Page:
If you are a Canadian citizen over 18 and haven't voted yet, VOTE. You have until (all times local):
- 7pm in the Pacific time zone
- 7:30pm in the Mountain time zone
- 8:30pm in the Central, Atlantic and Newfoundland time zones
- 9:30pm in the Eastern time zone
Find your polling station at Elections Canada's website.
Click here for a summary of the projection.
Click here for the projected winner by riding.
Click here for a roundup and comparison of the various projections.
Click here for the complete trends since early September.
I have less time than I hoped for this, so I'll be brief. All times Eastern.
7pm: Polls close in Newfoundland. The Liberals should handily win all 3 ridings off the Avalon peninsula. They should also carry Avalon, despite the best efforts of Scott Andrews. The NDP will almost certainly win St. John's East. The race to watch is St. John's South--Mount Pearl, where both the projection and a riding poll this week suggest a very tight Liberal/NDP race.
7:30pm: Polls close in the rest of Atlantic Canada. I'm projecting 26 Liberals, 3 NDP and 3 Conservatives - the latter all in NB. Egmont (Gail Shea), Central Nova (Peter MacKay's old riding) and Halifax are all projected to narrowly go Liberal.
At this point, keep a very close eye on the popular vote. In 2011, the Conservatives outperformed polls by a similar margin across English Canada. Therefore, Atlantic Canada may be an early indication of how things are going.
- If the Liberals get above 55-56% and the Tories get below 19-20%, we could be en route to a Liberal majority.
- If the Liberals get below 52-53% and the Tories get above 22% or so, the election could turn out to be a nailbiter.
I will post a brief projection update based on the Atlantic numbers at around 9:15pm EDT.
9:30pm: Polls close in the rest of the country except BC. The big questions are:
- Will the Bloc regain official party status (12 seats)? All projections have the Bloc at 11 seats or less, but there is so much uncertainty that the odds of this happening are still quite decent.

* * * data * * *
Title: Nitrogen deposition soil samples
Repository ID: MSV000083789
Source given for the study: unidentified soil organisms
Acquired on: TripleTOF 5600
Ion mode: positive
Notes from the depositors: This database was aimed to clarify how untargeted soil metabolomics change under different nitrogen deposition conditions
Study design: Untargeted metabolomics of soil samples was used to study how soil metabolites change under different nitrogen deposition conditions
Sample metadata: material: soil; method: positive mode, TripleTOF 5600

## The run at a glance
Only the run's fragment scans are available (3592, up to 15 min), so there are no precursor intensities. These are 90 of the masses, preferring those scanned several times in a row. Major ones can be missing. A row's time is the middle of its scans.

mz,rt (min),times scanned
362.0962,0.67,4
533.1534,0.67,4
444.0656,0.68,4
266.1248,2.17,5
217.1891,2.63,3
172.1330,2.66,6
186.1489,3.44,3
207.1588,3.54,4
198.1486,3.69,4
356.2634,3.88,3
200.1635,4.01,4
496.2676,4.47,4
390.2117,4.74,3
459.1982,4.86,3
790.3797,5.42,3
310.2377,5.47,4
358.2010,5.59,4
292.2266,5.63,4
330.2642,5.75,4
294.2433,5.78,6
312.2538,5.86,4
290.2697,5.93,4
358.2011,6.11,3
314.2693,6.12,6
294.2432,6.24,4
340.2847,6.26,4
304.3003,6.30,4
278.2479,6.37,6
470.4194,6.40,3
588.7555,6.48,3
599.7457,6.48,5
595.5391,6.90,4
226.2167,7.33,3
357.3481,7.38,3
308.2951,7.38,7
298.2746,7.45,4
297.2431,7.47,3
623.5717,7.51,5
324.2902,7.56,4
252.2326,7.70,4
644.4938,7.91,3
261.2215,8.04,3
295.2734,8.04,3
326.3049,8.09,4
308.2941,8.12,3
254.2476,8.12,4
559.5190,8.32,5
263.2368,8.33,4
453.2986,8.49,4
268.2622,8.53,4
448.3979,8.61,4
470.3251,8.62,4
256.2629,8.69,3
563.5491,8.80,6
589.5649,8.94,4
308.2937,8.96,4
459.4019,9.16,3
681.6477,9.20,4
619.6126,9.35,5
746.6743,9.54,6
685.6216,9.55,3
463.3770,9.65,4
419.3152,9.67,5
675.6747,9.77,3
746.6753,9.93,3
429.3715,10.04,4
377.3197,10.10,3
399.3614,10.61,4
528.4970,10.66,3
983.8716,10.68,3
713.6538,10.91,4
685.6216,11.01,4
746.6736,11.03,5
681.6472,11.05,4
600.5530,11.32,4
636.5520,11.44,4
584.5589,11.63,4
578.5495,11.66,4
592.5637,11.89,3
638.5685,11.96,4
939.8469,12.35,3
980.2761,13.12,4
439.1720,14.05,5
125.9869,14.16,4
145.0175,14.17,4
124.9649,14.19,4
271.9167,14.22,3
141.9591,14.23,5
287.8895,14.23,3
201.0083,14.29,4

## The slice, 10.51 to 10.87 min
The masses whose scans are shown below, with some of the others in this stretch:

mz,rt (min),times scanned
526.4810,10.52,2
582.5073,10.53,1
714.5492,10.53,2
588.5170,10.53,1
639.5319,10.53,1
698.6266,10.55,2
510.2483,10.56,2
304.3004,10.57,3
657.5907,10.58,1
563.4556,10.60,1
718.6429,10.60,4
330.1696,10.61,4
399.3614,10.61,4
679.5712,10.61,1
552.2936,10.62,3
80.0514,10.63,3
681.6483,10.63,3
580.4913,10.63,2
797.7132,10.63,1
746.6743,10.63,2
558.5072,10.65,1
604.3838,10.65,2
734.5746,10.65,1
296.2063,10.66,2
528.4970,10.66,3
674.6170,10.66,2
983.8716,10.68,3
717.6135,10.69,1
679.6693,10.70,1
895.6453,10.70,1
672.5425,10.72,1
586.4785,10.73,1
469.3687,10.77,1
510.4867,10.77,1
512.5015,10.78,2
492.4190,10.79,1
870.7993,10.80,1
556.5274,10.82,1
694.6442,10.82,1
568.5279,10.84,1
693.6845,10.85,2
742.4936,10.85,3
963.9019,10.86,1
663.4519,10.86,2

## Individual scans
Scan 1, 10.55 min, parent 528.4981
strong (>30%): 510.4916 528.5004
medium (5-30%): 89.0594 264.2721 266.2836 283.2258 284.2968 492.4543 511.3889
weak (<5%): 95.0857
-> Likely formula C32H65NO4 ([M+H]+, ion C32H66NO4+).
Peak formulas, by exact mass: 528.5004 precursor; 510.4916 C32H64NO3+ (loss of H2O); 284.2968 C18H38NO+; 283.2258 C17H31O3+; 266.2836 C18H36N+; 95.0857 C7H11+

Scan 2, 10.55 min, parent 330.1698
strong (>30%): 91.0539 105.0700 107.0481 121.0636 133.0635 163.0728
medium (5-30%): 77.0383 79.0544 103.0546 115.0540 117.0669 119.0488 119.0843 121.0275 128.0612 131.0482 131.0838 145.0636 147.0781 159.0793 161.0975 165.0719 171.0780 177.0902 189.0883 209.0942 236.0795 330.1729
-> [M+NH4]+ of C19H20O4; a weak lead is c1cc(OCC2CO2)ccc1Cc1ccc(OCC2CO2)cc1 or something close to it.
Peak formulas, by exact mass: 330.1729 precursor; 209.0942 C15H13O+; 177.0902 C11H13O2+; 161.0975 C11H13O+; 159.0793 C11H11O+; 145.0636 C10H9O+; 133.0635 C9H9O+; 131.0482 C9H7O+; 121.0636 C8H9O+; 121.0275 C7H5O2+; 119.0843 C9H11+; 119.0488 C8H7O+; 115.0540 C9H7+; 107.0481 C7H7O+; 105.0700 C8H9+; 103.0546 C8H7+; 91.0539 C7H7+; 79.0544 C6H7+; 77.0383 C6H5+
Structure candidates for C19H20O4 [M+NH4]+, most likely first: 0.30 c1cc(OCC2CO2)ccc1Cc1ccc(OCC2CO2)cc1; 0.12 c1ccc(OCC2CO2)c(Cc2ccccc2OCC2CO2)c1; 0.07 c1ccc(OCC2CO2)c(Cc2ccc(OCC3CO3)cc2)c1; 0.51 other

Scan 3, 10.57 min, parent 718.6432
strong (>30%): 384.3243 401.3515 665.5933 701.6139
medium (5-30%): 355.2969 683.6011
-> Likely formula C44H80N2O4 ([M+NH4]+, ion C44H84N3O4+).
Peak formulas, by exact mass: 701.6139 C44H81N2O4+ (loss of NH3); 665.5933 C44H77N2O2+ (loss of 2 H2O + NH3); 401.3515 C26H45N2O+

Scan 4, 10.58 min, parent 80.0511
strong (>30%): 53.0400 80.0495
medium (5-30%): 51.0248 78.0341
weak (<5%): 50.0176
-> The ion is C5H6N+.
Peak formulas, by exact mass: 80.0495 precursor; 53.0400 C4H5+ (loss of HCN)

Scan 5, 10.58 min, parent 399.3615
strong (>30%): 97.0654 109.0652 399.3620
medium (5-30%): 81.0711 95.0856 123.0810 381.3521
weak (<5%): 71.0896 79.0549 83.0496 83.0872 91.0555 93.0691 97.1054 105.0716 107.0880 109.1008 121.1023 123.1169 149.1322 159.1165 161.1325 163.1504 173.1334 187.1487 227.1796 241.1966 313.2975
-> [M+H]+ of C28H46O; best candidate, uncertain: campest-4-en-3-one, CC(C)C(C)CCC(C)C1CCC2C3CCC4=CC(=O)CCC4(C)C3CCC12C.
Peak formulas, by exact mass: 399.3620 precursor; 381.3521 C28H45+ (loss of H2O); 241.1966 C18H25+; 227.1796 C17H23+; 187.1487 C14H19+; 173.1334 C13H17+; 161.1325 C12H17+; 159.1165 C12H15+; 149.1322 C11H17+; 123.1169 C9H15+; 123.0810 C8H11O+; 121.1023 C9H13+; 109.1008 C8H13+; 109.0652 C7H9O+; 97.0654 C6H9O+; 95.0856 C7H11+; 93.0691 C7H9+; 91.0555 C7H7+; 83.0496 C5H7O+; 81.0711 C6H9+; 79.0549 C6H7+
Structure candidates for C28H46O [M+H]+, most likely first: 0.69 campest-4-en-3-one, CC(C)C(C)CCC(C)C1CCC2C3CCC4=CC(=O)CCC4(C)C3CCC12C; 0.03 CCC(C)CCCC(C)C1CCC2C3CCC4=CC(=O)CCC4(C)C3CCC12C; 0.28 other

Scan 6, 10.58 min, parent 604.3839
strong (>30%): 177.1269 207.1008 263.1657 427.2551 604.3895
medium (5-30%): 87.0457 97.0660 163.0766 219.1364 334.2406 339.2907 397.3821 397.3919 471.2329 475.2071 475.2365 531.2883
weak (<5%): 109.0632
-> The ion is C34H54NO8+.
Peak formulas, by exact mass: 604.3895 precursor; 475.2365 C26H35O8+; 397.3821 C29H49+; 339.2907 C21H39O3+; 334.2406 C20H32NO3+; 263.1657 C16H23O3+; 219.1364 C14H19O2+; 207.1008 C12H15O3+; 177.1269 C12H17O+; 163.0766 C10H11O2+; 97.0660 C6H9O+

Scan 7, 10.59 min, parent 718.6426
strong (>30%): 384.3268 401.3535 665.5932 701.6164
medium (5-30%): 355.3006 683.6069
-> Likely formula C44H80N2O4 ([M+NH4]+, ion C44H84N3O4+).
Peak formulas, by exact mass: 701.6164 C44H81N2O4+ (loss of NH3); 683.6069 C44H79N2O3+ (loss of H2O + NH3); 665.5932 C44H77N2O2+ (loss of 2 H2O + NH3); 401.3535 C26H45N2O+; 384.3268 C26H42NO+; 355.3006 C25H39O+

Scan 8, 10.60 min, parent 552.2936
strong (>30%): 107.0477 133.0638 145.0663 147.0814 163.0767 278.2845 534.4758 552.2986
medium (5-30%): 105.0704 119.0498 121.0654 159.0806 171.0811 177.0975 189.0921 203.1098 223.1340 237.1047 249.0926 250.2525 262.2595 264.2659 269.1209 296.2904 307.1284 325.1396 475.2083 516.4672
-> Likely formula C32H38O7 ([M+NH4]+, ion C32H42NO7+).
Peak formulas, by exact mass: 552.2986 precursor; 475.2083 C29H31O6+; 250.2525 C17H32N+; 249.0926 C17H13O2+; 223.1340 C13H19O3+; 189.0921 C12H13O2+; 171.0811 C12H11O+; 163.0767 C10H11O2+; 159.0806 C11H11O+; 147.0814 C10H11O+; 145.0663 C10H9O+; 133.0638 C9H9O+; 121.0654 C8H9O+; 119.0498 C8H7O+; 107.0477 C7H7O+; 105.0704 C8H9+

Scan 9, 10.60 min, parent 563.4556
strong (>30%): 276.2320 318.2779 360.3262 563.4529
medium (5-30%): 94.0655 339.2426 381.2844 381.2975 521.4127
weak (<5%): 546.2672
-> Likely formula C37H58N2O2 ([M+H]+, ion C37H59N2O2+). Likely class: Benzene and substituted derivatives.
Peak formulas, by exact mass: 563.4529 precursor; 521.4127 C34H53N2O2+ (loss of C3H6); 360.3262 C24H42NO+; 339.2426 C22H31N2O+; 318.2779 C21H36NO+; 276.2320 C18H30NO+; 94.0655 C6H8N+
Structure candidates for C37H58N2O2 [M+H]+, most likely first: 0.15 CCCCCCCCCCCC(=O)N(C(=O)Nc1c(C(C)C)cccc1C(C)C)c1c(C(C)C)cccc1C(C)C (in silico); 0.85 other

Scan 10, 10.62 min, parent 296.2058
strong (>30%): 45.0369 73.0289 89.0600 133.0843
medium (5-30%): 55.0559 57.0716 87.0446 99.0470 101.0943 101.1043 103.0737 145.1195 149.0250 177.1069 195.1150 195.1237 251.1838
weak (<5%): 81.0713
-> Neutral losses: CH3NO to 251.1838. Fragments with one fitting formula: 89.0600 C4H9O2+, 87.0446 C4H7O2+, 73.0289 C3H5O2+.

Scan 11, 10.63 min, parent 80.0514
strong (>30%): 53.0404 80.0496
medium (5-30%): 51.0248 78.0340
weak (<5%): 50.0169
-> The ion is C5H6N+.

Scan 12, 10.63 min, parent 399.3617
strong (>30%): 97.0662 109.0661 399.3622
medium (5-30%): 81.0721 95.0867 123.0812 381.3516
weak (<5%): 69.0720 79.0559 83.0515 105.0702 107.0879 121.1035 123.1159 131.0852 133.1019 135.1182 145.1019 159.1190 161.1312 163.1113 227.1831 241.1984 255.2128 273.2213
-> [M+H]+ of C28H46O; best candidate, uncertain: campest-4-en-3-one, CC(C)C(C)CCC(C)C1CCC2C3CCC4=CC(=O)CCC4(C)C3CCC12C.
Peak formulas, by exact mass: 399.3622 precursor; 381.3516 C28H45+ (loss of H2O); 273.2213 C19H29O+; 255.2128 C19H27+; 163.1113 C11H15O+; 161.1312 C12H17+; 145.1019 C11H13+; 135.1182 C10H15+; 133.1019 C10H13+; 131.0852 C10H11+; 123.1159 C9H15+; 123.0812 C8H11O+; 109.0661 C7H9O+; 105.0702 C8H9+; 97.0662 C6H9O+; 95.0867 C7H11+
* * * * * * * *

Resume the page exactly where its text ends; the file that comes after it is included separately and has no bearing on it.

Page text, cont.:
- How well does the NDP vote hold up in Québec? The NDP is projected at 31 seats with 26.3%. But if it drops to, say, 23%, it could be looking at a disaster, and the Liberal odds of a majority would improve significantly.
- How big is the Liberal margin of victory in Ontario? The projection says 10% adjusted, 12.4% unadjusted. If that number climbs above 15%, we might have to stay up late to find out whether the Liberals win a majority. Conversely, if it drops below 8%, the Tories have a good chance of eking out a win.
- Liberal breakthrough in Calgary? Liberal/NDP breakthrough in Edmonton? The Tories have actually trended up strongly in Alberta in the past 2 weeks. The Liberals kept pace, but the NDP lost almost all of the Notley momentum, and its support fell by as much (proportionally) as in Québec since August, i.e. almost half! I think the Liberals have a good shot at 4 ridings (Calgary Centre, Confederation and Skyview, and Edmonton Mill Woods), while the NDP can hope to gain Edmonton Griesbach.
10pm: Polls close in BC. I'm projecting a very efficient vote for the Tories, and a very inefficient vote for the Liberals. Will those pan out? (They are at odds with most other models.) And what's going on in Victoria? With no public poll from that riding, it is difficult to know whether the Greens are on track to win a second seat there.
Enjoy election night, and once again, look for my post around 9:15pm EDT (follow me on Twitter if you need a reminder)!